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Cancer Cell. 2019 Jan 14;35(1):46-63.e10. doi: 10.1016/j.ccell.2018.11.008. Epub 2018 Dec 20.

p62/SQSTM1 Fuels Melanoma Progression by Opposing mRNA Decay of a Selective Set of Pro-metastatic Factors.

Author information

1
Melanoma Laboratory, Molecular Oncology Programme, Spanish National Cancer Research Center (CNIO), Madrid 28029, Spain.
2
Hospital Universitario 12 de Octubre, Instituto Investigación i+12, Medical School, Universidad Complutense, Madrid, Spain.
3
Bioinformatics Unit, CNIO, Madrid 28029, Spain.
4
Proteomics Core Unit, CNIO, Madrid 28029, Spain.
5
Confocal Microscopy Unit, CNIO, Madrid 28029, Spain.
6
Cancer Metabolism and Signaling Networks Program, Sanford Burnham Prebys Medical Discovery Institute, 10901 North Torrey Pines Road, La Jolla, CA 92037, USA.
7
Hospital Universitario 12 de Octubre, Instituto Investigación i+12, Medical School, Universidad Complutense, Madrid, Spain. Electronic address: jrperalto@salud.madrid.org.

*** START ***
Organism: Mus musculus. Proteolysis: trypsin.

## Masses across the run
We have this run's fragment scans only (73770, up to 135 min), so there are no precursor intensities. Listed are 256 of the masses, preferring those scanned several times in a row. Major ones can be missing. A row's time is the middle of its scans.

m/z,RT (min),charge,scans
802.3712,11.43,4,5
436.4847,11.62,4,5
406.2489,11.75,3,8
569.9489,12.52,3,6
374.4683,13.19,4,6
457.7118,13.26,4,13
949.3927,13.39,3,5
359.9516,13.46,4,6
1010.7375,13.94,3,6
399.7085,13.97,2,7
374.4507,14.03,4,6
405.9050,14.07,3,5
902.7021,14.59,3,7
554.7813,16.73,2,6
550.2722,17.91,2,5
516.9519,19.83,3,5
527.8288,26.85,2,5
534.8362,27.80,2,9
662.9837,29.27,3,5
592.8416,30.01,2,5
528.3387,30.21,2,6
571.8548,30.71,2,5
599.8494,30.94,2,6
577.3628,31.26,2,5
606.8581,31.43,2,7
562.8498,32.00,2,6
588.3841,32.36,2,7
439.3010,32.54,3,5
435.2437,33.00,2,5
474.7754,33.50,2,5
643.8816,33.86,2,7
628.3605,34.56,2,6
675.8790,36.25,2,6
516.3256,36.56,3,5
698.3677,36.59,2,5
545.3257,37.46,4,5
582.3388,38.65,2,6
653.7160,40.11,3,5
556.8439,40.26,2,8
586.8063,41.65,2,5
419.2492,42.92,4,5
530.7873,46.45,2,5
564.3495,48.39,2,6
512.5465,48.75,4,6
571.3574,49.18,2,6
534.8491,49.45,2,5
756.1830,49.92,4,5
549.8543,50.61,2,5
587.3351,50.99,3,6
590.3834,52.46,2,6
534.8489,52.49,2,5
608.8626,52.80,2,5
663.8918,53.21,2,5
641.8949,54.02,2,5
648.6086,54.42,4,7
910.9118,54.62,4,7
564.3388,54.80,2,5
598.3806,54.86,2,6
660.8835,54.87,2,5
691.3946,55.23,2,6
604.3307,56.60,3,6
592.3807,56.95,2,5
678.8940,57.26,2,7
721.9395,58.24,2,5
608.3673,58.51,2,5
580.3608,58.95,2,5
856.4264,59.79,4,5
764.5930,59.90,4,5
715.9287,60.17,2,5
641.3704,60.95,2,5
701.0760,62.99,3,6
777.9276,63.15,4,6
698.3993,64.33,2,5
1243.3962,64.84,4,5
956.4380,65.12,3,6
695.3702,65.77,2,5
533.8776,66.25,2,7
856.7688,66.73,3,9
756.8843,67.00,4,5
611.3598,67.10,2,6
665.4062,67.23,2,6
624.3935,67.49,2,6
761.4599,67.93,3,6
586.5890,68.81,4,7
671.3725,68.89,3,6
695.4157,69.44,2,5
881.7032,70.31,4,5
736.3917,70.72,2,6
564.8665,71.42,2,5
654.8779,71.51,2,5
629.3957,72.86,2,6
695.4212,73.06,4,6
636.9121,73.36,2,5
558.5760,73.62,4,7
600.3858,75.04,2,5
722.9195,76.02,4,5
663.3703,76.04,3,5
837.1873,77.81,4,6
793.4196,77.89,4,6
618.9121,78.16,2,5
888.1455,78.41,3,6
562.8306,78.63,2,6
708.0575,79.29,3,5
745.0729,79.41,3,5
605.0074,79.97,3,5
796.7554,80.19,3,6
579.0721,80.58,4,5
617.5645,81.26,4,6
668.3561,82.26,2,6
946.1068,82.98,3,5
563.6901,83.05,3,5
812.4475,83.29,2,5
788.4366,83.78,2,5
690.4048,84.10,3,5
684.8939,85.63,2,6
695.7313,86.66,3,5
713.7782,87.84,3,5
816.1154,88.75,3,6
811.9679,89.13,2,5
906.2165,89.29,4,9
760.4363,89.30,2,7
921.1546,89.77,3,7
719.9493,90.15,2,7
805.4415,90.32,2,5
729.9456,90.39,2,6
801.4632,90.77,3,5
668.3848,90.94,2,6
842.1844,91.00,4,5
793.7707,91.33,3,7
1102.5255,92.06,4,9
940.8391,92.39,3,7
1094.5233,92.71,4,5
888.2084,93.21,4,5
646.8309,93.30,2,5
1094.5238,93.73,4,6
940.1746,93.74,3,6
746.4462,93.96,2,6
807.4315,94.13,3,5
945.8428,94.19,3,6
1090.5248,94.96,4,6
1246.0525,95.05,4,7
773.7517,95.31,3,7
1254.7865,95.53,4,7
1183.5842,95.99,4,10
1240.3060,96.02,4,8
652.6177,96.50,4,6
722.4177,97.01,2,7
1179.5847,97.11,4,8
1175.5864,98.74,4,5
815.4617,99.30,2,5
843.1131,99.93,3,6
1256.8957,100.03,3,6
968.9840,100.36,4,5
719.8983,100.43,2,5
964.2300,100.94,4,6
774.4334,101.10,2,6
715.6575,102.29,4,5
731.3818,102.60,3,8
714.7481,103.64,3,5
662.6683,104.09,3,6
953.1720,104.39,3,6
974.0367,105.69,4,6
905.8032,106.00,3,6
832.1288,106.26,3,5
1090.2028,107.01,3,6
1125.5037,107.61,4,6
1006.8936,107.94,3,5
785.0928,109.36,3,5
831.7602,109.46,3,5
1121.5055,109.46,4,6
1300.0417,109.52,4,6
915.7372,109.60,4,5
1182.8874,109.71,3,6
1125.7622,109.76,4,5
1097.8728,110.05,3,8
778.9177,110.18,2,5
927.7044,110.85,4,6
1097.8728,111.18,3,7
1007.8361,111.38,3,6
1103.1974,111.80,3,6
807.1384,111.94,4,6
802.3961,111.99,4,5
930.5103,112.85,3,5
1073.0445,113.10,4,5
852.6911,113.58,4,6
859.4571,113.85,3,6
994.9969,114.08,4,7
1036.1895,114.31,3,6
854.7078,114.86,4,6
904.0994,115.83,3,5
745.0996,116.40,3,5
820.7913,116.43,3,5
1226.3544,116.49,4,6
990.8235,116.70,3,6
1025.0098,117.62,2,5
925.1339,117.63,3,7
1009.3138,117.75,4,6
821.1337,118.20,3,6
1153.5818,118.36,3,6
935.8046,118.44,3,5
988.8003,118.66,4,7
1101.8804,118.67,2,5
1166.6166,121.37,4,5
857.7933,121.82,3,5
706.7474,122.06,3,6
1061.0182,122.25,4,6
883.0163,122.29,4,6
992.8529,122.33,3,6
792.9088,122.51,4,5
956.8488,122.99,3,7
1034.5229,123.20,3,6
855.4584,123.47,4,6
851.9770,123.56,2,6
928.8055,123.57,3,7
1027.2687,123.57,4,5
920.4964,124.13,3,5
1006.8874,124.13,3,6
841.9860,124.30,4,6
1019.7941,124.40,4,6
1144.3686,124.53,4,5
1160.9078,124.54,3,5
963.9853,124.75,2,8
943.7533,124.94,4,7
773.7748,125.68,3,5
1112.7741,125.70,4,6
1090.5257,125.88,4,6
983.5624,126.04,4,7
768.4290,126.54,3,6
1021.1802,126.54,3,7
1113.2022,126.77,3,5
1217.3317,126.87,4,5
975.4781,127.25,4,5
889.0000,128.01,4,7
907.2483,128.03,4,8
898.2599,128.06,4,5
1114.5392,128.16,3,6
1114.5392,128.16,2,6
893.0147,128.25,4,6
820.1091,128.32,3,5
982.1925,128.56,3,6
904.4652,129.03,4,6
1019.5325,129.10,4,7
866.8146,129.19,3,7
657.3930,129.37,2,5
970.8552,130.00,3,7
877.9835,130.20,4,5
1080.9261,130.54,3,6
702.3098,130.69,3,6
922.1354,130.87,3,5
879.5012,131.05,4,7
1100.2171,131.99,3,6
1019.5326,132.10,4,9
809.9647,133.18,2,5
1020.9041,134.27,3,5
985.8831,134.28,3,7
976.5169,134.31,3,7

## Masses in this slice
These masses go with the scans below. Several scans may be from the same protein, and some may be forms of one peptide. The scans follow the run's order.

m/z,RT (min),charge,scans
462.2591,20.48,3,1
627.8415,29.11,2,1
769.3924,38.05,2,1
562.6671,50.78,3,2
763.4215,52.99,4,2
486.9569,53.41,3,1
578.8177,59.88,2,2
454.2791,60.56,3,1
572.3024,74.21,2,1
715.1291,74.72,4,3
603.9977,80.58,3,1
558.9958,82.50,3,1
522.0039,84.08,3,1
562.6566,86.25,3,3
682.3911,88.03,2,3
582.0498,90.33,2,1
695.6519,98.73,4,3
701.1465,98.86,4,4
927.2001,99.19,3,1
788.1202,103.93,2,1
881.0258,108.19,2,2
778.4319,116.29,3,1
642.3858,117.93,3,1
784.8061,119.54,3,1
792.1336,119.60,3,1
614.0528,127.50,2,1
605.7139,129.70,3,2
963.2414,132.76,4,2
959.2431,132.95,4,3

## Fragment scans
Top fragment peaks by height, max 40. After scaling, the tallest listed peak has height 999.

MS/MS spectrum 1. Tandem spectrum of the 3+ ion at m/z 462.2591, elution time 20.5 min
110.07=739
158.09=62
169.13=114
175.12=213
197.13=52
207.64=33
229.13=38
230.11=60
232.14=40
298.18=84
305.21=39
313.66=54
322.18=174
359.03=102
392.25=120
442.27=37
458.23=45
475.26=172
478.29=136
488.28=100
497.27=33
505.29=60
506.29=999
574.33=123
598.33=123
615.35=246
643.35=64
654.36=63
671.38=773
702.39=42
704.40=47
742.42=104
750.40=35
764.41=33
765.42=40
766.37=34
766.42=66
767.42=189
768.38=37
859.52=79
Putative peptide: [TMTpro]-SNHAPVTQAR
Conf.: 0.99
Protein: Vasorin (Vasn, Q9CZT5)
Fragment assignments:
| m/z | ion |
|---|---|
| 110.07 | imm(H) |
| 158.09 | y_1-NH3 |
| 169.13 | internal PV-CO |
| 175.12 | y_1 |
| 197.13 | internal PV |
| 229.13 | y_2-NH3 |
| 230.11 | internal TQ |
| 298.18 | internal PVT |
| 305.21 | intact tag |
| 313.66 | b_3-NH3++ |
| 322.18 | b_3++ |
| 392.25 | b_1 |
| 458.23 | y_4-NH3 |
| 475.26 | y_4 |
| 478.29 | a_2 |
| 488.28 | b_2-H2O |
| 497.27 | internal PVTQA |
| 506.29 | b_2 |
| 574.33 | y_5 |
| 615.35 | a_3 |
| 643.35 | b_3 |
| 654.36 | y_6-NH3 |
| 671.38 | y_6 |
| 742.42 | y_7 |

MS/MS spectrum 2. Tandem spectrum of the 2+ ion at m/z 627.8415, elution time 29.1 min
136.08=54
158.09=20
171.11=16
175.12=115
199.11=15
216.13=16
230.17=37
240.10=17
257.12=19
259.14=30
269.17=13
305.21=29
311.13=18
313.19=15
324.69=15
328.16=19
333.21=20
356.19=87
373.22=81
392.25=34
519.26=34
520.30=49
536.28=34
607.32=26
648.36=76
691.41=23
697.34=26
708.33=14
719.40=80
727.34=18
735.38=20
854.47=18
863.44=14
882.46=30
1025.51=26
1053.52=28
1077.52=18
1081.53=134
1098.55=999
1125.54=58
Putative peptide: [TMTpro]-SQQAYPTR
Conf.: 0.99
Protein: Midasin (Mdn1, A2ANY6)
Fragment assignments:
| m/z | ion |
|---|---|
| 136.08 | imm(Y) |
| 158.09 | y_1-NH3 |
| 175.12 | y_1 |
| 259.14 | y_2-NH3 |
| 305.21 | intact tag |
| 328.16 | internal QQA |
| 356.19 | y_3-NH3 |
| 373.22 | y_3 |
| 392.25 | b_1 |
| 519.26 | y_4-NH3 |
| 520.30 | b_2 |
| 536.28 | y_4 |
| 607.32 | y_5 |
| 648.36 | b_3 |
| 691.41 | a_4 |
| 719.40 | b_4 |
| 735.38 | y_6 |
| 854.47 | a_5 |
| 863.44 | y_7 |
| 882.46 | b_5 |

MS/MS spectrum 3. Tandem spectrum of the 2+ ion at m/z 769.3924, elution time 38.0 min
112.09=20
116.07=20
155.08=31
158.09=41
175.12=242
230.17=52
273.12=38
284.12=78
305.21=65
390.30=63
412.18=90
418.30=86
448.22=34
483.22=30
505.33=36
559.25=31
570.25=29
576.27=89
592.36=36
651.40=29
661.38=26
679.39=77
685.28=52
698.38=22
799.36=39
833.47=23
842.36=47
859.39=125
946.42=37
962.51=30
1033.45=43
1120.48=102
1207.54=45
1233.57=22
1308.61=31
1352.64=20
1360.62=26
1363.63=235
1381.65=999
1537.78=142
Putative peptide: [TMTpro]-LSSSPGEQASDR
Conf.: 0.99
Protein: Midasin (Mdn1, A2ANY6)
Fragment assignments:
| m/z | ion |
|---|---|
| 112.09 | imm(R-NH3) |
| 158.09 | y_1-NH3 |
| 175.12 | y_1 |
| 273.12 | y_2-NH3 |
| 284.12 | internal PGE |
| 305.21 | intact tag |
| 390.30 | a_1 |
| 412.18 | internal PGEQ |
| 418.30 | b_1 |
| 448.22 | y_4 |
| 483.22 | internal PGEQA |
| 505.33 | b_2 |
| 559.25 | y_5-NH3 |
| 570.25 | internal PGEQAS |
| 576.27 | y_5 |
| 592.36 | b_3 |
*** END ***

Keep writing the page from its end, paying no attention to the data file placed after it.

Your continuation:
8
Melanoma Laboratory, Molecular Oncology Programme, Spanish National Cancer Research Center (CNIO), Madrid 28029, Spain. Electronic address: msoengas@cnio.es.

Abstract

Modulators of mRNA stability are not well understood in melanoma, an aggressive tumor with complex changes in the transcriptome. Here we report the ability of p62/SQSTM1 to extend mRNA half-life of a spectrum of pro-metastatic factors. These include FERMT2 and other transcripts with no previous links to melanoma. Transcriptomic, proteomic, and interactomic analyses, combined with validation in clinical biopsies and mouse models, identified a selected set of RNA-binding proteins (RBPs) recruited by p62, with IGF2BP1 as a key partner. This p62-RBP interaction distinguishes melanoma from other tumors where p62 controls autophagy or oxidative stress. The relevance of these data is emphasized by follow-up analyses of patient prognosis revealing p62 and FERMT2 as adverse determinants of disease-free survival.

KEYWORDS:

FERMT2; IGF2BP1; RNA-binding proteins; gene networks; genetically engineered mouse models; interactomics; melanoma; metastasis; p62/SQSTM1; prognostic indicators; proteomics; transcriptomics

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